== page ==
Jill Friday – Why Non-Techies Make Great Land Investors (LA 1897)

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Transcript:

Steven Jack Butala:
Jack and Jill here.

Jill K DeWit:
Hello.

Steven Jack Butala:
Welcome to the Land Academy Show, entertaining land investment talk. I’m Steven Jack Butala.

Jill K DeWit:
I’m Jill DeWit, broadcasting from the Valley of the Sun.

Steven Jack Butala:
Today, Well, it’s still Friday, and she’s going to talk about why non-techies make great land investors.

Jill K DeWit:
Thank you. As I alluded to yesterday, because of the nature of the business that you developed years and years and years ago, the whole underlying theme of using data and mail and all kinds of technical things, we naturally track really smart, brainy PhD engineering types of people. But there’s a subset within Land Academy. I like to think that I’m partially responsible for, of those of us who don’t necessarily think that way and we smash it. And I want to talk about that today.

Steven Jack Butala:
Before we get into it, let’s take a question posted by one of our members on the landinvestors.com online community. It’s free. Back in the day, it was almost impossible to find a piece of land without a mailing address, like 123 Main Street. Why? Because the post office didn’t assign, and has still hasn’t assigned, the vast majority of pieces of real estate in this country. They don’t need to. Nobody gets mail there. So instead, we decided to make this database of 150 million properties or so in the country, finite instead of infinite. And we put together a website called neighborscoop.com. So all you need is the state, the county, and the assessor’s parcel number to find just about any property in the entire country. And we’ve added a bunch of things to it to make it make a lot of sense for Land Academy type people as far as analyzing property to see if you want to buy it really quickly.

Jill K DeWit:
All right, back to our question, Corey wrote, “As a newbie, one topic that I’d like to see covered is what phase two due diligence looks like.” We’re going to do that next week in career path. “The weekly member calls are amazing for what? For seeing what phase one due diligence is all about. But I’ve not come across anything that breaks down some of the things we should be looking for in phase two. I believe I have a pretty good idea, but I’d love to have a podcast to reference.” It’s funny, I did a deep dive on this on a Facebook live event. I’ve done phase one and phase two due diligence thing. So if you dig in our community, you’ll find it. Okay, so let me back up. What’s phase one due diligence? That’s the thing that you spend five to 15 minutes on. Five, if you’re me, 15 minutes if you’re new, checking a property when it comes in to see if you want to buy it and see if it passes your test to move it forward in the process as an acquisition. That’s where you cover all the six A’s. And like I said, if it passes those, now you push it forward. What are the six A’s? You want me to go into that much detail here?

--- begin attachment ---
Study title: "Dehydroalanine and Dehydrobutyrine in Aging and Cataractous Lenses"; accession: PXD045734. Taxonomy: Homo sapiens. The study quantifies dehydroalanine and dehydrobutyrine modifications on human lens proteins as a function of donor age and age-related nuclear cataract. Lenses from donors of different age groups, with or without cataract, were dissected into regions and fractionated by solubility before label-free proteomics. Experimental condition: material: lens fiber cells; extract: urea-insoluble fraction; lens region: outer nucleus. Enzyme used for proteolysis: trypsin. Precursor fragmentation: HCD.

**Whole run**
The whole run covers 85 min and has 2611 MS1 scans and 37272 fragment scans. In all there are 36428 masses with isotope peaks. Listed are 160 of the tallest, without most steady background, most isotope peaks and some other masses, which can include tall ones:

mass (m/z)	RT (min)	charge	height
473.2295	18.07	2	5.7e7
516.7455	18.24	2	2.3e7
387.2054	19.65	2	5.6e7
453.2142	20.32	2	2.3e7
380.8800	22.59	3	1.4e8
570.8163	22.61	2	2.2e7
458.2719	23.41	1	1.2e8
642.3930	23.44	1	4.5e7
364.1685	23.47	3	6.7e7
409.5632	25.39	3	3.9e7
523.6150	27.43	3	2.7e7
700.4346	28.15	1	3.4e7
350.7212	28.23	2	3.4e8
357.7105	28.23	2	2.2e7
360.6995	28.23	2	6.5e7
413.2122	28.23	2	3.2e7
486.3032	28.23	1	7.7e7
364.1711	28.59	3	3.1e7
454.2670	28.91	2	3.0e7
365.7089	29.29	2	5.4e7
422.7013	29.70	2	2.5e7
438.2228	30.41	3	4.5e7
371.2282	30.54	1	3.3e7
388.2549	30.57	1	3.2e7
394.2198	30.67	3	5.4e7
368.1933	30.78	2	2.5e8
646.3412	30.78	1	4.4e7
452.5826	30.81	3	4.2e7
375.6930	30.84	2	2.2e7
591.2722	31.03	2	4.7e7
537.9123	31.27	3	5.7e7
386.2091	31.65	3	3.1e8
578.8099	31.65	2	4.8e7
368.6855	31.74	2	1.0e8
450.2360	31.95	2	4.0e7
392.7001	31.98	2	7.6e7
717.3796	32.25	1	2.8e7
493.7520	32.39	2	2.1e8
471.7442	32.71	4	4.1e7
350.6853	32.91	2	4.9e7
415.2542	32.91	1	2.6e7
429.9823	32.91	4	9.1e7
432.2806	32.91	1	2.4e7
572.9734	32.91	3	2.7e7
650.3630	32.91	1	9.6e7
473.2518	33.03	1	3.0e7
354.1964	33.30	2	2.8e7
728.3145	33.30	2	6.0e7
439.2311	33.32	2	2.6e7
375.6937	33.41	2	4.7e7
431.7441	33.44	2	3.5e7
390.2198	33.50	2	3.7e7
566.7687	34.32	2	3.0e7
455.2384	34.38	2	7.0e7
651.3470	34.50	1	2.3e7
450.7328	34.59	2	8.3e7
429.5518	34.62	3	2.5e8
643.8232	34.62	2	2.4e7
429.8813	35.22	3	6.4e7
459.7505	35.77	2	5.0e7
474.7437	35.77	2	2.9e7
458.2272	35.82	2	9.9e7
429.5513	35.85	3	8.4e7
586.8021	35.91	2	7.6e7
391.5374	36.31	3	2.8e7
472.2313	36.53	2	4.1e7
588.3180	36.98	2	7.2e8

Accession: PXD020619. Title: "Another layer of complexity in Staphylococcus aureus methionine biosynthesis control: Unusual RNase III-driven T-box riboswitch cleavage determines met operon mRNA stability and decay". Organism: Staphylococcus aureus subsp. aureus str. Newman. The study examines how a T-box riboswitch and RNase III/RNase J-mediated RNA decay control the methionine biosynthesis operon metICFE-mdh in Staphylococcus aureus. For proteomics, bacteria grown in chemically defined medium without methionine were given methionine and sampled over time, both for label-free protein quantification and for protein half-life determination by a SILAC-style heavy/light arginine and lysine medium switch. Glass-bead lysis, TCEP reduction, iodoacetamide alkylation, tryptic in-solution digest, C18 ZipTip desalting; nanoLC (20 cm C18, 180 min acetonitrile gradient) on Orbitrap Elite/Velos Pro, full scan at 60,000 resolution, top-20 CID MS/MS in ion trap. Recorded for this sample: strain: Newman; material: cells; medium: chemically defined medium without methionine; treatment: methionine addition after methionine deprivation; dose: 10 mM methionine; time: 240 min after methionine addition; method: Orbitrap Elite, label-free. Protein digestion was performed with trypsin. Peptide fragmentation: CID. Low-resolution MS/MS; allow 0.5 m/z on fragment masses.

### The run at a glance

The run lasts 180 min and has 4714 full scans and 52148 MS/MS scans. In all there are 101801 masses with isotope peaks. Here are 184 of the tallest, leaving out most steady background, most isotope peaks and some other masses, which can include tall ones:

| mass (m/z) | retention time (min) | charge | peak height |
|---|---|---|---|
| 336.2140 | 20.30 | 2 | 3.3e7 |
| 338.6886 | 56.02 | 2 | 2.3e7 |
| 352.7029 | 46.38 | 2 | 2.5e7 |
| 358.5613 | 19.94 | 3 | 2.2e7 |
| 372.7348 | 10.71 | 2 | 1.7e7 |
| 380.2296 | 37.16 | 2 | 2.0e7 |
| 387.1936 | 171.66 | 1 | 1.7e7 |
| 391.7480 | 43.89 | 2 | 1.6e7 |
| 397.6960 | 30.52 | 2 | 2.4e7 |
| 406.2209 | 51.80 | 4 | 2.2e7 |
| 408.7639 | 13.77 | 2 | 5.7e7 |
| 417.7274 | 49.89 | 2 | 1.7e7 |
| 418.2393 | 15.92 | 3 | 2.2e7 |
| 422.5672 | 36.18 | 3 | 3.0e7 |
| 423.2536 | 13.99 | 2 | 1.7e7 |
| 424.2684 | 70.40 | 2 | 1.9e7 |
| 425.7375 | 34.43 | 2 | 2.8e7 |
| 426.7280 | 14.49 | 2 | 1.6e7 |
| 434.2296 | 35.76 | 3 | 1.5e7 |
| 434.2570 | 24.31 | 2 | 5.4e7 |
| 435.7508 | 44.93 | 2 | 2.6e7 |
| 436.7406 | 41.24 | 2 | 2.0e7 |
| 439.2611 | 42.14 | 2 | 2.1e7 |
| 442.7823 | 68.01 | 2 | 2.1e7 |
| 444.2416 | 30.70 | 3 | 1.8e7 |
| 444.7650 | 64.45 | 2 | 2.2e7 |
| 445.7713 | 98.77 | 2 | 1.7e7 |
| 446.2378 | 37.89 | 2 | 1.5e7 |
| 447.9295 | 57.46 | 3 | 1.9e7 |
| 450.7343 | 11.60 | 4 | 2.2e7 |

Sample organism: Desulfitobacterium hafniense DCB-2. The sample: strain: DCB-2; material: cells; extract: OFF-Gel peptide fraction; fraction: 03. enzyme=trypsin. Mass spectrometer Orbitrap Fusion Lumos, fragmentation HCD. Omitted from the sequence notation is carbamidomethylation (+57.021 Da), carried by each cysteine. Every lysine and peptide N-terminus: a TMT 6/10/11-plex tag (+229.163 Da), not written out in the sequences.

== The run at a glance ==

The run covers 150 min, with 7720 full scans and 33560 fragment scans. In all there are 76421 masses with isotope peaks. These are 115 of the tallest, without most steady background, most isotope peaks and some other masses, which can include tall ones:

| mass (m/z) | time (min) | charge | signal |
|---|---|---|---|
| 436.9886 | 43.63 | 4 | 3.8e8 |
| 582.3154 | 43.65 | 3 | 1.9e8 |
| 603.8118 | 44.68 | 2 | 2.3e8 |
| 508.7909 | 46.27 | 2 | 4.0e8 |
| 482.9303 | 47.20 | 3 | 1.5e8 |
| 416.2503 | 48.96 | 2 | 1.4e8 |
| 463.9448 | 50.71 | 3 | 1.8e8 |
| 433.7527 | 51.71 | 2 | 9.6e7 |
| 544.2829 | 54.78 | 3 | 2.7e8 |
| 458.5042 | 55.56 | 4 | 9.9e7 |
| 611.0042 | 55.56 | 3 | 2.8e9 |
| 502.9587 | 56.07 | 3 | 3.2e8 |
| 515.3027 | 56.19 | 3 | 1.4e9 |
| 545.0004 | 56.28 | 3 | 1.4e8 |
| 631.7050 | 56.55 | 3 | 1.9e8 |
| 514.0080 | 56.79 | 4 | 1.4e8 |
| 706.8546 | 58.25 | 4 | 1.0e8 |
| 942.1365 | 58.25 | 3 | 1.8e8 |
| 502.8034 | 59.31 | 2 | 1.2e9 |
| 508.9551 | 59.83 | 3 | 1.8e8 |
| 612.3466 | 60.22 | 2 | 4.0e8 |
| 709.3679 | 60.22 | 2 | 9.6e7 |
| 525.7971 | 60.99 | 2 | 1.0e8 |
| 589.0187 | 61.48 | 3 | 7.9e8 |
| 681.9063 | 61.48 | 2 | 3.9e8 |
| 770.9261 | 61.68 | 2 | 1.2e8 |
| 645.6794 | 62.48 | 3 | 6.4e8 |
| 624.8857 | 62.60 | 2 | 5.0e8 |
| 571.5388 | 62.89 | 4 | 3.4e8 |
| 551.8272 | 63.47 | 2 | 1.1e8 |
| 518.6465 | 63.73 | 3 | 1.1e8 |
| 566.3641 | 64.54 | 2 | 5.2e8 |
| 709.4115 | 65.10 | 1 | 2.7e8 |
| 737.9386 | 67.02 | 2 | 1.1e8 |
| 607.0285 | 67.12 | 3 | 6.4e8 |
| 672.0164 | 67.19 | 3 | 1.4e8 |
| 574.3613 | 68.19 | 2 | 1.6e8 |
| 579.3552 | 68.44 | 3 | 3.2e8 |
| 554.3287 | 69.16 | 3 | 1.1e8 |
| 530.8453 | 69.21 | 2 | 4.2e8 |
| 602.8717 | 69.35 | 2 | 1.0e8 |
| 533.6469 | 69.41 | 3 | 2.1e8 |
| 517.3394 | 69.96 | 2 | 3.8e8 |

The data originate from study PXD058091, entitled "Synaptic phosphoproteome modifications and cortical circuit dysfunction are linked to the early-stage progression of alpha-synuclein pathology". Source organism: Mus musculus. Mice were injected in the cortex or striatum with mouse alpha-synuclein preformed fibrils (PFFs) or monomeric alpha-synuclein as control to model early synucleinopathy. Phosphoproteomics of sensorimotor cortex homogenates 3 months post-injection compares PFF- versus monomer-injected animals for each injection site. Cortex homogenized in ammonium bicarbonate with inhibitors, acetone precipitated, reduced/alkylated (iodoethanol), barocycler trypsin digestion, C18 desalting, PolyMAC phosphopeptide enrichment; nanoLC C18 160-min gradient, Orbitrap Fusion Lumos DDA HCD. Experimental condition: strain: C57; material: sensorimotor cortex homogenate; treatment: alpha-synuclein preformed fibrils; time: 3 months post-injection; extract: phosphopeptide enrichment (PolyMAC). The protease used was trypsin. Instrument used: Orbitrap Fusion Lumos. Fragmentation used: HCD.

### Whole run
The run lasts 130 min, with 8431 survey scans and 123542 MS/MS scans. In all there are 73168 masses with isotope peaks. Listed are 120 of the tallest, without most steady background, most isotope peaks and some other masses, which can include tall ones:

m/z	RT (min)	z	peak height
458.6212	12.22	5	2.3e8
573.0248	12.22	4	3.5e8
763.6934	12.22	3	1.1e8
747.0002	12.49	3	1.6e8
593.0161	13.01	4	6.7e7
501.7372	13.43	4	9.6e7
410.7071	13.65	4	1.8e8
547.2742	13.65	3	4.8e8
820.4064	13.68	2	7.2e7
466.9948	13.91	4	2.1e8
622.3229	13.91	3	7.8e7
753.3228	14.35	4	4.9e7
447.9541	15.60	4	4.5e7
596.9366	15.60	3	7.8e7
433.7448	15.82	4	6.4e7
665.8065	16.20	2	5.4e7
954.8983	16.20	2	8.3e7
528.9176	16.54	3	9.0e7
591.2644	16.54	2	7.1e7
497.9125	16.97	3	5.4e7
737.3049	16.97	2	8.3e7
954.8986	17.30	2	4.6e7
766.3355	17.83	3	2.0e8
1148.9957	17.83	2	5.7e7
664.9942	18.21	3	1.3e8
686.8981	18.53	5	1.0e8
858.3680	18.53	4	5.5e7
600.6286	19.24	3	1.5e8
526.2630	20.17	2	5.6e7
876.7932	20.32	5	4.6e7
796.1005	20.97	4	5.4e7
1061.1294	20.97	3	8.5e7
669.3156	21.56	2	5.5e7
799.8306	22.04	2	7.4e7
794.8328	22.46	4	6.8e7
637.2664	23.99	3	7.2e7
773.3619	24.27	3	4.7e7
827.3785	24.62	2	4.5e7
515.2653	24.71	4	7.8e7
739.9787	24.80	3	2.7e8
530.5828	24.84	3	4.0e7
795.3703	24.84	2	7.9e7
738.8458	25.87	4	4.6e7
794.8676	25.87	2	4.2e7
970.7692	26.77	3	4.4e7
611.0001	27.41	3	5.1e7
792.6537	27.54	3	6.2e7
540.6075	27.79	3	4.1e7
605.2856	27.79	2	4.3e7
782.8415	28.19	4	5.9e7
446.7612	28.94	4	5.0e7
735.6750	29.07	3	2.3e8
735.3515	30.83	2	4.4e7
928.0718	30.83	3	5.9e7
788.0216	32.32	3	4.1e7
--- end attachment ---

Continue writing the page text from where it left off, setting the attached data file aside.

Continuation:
Steven Jack Butala:
Sure. The six A’s are really simple. It’s access. Affordability, is it cheap enough to buy? Attributes, is it cool? Other fun stuff around it, like Las Vegas, or is it in the middle of a subdivision, which is cool, too? Or is it in the middle of nowhere? Not so cool.

Jill K DeWit:
Acreage.

Steven Jack Butala:
Acreage, bigger’s better, almost always.

Jill K DeWit:
Alive.

Steven Jack Butala:
Alive, is the person that owns the property alive or do you have to undo a bunch of legal stuff?

Jill K DeWit:
And adjacent.

Steven Jack Butala:
And adjacent, what is immediately next to the property? Which leads you to phase two, due diligence.

Jill K DeWit:
So if it passes all that stuff, now you’re going to move it forward to phase two. So this could be a whole different podcast. So I’ll touch on it lightly and maybe let’s make it a whole different podcast next week.

Steven Jack Butala:
Yeah.

Jill K DeWit:
And we can deep dive a little bit more. Phase two is, it passes all those things, but I’m not quite sure if the person… I see my buyer as a hunter and I want to make sure it’s big enough. Or I’m, it looks like I’ve got physical access, but I’m not quite sure about physical and legal access. So these are things that come up in phase one that you need to do a deeper dive in phase two. So that’s what phase two is. Phase two is getting to the bottom of it. Phase two, and one of the questions that often comes up, say you’ve got all the five A’s, not a hundred percent sure on the pricing, but your initial gut is, yeah, I think it’s good. So I’m going to move it forward.